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## Does 0.9999(repeating) = 1?

Yes 705 56.9%
No 578 46.65%
Voters 1239 .

### Does 0.9999(repeating) = 1?

Okazaki Yumemi

Senior Member

Quote:
ploki122:
Edited in the basic foundations of Sets, which explains why every numbers would be equal to 1^(infinite). Also, mathematics is pretty much a part of mysticism (explaining the intangible) and reality (proving the tangible).

While this may be true, it is not then proper to say that these things are a part of mathematics. Mathematics exists outside these concepts, and people choose to use mathematics as a tool to better understand them. However, much of mathematics is outside of reality. The simplest example I can think of is the concept of a Klein bottle, something that cannot exist in reality but has defined mathematical properties nonetheless.

ploki122

Senior Member

Quote:
NuclearHellRaven:
While this may be true, it is not then proper to say that these things are a part of mathematics. Mathematics exists outside these concepts, and people choose to use mathematics as a tool to better understand them. However, much of mathematics is outside of reality. The simplest example I can think of is the concept of a Klein bottle, something that cannot exist in reality but has defined mathematical properties nonetheless.

Sets are mathematics... Unless you mean that Real numbers and Integer numbers aren't part of Mathematics... And I did agree to the fact that most of Maths is outside reality, it's what I referred to as Mysticism... Moebius' Stripe, Klein's Bottle, or the infinity would all fall under Mysticism... They are "intangible" things (I do realize now that intangible wasn't the best word to describe it, since the bottle and the strip are both kinda tangible) that cannot be physically explained... And unfortunately, we have been conditioned to explain things physically...

WhattayaBrian

Engineer

Quote:
ploki122:
edit : Thought it through, and i think projection is a pretty good name for those... Since there is basically a value for projections that aren't only operations used with their null value (those projections being basically operations with infinities), and we're coming back to the initial problem... There is no way to represent the infinity...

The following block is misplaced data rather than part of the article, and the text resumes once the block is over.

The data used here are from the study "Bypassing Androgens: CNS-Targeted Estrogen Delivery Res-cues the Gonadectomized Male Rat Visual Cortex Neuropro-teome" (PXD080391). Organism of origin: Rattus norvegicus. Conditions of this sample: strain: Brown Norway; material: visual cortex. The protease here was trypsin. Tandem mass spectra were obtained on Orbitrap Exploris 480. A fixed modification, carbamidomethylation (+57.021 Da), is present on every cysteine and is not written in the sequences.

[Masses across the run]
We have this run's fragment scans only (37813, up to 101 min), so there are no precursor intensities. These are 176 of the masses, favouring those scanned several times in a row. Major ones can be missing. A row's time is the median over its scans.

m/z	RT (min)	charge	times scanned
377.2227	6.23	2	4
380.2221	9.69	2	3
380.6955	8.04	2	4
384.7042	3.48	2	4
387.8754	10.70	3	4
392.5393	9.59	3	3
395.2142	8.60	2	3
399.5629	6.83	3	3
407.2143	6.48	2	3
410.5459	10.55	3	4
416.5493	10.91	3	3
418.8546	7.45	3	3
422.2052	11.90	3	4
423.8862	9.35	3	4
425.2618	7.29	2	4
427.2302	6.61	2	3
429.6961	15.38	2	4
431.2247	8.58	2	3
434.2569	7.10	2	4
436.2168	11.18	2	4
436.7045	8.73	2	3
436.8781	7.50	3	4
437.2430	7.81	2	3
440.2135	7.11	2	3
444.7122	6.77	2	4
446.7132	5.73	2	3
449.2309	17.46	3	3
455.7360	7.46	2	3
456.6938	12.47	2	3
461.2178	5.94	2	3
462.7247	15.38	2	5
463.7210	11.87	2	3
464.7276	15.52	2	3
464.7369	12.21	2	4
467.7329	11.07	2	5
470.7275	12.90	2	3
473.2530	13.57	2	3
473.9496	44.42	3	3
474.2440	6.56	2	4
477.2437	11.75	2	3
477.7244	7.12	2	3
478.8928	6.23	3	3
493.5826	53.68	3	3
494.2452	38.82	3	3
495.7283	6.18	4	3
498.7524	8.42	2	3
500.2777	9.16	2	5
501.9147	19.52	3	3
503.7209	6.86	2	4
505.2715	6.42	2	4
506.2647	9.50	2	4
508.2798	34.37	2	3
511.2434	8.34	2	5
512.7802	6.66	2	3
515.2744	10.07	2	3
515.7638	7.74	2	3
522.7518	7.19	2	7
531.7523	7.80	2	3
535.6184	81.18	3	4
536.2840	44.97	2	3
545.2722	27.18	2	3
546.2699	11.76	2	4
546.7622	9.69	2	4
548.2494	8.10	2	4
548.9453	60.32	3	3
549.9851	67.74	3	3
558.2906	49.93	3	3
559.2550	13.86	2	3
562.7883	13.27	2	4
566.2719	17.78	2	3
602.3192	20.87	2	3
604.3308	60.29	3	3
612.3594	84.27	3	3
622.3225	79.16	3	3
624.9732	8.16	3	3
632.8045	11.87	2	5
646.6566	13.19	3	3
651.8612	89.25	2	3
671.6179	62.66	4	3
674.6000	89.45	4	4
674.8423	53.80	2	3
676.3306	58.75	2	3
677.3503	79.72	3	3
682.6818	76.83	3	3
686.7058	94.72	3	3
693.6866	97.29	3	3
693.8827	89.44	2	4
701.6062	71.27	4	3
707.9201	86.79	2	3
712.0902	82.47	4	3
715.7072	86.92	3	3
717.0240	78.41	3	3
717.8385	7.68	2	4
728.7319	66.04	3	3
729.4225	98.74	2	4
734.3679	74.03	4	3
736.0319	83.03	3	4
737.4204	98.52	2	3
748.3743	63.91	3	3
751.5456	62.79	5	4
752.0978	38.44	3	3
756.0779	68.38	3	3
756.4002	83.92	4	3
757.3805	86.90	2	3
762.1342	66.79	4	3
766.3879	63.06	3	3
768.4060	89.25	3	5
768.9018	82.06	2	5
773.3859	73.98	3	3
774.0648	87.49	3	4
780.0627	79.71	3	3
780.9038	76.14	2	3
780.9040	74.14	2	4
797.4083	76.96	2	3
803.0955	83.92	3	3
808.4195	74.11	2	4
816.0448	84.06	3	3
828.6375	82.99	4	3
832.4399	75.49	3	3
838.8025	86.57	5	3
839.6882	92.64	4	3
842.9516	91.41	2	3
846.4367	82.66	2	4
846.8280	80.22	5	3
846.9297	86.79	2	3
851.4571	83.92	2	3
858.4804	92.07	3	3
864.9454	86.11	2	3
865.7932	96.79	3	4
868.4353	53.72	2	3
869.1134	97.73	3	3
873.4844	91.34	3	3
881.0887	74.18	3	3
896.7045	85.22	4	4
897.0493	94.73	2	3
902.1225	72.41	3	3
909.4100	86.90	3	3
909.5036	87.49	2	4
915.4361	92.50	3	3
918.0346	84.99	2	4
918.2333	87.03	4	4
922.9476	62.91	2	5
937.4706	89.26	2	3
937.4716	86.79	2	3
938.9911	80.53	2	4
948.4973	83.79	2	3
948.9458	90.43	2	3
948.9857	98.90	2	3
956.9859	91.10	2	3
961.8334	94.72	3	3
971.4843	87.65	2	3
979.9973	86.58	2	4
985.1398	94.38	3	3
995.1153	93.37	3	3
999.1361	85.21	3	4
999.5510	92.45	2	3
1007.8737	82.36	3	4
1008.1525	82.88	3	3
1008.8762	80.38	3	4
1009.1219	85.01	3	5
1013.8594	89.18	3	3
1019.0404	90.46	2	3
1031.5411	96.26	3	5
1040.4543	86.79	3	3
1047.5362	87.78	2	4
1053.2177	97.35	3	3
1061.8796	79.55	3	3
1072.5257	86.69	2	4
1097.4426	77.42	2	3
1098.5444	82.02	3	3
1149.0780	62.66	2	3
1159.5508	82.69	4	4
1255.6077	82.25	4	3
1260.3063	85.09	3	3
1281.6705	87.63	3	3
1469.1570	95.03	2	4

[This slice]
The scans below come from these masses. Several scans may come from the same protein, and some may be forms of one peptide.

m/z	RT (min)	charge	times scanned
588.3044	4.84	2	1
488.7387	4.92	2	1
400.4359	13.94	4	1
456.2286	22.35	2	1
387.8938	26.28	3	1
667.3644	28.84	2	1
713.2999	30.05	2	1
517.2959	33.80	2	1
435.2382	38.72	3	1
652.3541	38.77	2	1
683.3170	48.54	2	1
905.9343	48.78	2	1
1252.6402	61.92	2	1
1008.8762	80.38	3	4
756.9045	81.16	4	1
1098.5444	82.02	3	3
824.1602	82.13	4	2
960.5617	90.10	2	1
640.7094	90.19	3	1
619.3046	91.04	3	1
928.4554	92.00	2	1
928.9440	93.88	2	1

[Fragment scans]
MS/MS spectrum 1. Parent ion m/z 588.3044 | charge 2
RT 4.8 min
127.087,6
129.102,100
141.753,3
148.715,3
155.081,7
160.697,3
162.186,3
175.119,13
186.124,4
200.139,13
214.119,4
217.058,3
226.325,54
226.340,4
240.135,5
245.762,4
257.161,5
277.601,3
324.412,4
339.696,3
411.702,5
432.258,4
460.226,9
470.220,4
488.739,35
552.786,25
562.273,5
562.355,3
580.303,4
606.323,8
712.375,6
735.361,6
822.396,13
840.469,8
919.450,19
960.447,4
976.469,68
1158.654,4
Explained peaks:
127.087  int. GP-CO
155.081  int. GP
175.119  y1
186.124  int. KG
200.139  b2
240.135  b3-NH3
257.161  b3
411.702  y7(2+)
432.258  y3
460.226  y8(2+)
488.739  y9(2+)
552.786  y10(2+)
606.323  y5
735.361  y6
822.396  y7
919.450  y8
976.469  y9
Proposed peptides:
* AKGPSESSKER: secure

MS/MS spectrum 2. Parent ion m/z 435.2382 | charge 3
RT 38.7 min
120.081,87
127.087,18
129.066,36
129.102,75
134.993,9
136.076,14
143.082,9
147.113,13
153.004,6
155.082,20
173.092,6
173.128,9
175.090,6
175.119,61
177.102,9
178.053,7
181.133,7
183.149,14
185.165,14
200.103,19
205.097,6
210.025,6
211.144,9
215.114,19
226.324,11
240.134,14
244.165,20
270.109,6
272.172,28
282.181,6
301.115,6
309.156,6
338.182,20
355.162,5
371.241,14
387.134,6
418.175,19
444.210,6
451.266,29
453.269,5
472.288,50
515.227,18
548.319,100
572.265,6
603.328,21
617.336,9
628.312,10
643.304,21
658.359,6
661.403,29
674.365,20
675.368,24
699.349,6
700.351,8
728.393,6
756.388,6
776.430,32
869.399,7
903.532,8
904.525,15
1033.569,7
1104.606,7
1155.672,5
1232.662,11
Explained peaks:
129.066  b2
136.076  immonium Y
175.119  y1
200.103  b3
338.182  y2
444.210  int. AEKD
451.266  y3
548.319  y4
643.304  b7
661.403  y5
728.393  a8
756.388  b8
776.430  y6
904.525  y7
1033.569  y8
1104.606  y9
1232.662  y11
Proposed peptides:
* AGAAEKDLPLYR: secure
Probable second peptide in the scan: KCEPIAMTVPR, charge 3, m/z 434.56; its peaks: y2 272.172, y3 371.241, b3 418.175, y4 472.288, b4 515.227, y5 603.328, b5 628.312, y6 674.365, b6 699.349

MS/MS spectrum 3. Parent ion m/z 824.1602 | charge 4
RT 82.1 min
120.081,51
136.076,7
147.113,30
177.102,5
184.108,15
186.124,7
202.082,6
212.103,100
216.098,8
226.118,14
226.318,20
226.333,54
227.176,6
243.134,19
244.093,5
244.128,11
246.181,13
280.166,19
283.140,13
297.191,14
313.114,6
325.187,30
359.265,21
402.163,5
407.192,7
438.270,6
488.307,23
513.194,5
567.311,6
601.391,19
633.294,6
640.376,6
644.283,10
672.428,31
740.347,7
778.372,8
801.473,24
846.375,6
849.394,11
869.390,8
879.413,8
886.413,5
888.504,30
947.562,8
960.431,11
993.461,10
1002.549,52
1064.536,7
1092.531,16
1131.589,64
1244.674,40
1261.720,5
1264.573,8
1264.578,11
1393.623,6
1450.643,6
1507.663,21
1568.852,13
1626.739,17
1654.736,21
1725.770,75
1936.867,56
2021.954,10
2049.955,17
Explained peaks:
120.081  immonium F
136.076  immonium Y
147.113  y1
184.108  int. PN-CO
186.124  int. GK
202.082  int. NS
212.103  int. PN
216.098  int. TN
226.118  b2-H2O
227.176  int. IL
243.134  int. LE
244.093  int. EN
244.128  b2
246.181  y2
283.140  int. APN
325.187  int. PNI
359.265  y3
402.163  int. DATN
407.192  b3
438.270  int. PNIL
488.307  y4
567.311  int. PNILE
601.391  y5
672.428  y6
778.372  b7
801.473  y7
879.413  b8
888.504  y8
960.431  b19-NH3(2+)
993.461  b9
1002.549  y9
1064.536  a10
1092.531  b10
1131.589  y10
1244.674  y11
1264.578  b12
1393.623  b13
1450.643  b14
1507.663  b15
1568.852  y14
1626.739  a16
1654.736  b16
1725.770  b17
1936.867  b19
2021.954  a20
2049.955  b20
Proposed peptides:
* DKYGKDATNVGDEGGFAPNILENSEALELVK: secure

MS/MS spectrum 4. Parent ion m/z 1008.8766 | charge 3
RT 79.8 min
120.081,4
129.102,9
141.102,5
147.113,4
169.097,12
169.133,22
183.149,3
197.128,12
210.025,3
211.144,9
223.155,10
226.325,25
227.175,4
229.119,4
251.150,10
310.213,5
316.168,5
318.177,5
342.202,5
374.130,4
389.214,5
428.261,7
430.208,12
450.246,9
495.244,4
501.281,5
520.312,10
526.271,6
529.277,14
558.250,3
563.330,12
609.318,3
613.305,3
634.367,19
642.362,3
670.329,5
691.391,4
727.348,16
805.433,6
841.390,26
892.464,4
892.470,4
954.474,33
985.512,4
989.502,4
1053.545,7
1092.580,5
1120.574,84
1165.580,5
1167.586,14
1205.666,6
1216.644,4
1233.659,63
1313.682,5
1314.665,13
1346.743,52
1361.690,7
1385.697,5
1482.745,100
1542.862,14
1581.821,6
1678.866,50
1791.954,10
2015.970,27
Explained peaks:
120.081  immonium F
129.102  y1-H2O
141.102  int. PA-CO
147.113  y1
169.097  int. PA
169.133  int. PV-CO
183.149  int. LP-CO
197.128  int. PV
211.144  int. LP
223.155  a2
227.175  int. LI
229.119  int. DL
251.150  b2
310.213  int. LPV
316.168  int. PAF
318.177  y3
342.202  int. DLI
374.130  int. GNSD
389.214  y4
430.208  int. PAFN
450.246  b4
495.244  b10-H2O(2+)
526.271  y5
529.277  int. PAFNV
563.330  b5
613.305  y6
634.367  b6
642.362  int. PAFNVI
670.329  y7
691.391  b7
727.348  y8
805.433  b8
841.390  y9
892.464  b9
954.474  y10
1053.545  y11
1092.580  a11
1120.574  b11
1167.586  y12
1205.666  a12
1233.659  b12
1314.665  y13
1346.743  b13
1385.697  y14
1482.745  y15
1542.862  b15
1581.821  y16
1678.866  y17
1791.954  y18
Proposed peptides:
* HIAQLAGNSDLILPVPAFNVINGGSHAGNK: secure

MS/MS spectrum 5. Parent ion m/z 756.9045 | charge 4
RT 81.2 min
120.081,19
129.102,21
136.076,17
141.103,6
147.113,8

ploki122

Senior Member

Quote:
WhattayaBrian:

I can never choose whether I hate you or love you...

Kaolla

Senior Member

Quote:
WhattayaBrian:
Until you reach your state at infinity, which is the purple line.

ppl do the same thing with integrals to find the area in a curved space, this doesn't mean it's anything more than an approximation.

you recognized the pattern yourself, you logically realize that using squares to chip leaves surface area behind that still belongs to the original "square". at no point would you ever cut away a TRIANGULAR portion which would create a perfect isosceles.

just an application of Zeno's all over again. at no point is a FULL distance covered. only half of the remaining. it just gets to the point to where the difference is so irrelevant in terms of scale that the approximation is enough.

Kodoku

Senior Member

Quote:
if s (smallest number) is 1-0.9p, then an infinite number of p, or inf*p, = 1 since basically, the smallest possible number is 1 divided an infinite amount of times...
There can be no smallest real number. Just take s/2 and you have yourself a smaller one. Nor are there any infinitely small or large real numbers. This is known as the archimedean property.

Quote:
I used the fact that any numbers * infinity = infinity, which is commonly acknowledged (although exactly as true as 0.999~ = 1).
Infinity isn't a real number, so the operation x * infinity is not defined.
Quote:

there is an infinite number of decimals, so 0.999~*10-0.999~ = 9.000~1, since well, at the infinite + 1 decimal, there will be a difference, and if there isn't an infinite + 1 decimal, then you'd have to round it, since you couldn't express the real value in infinite decimals.
An infinite number of decimal places does not mean there's a decimal place "at infinity". The set of natural numbers is infinite. This is because, if you take any finite set of natural numbers, take the maximum element from that set, then add one to it, you get a new natural number. There are no infinities here, however. Every natural number is constructed by starting with 0 and adding 1 a finite number of times.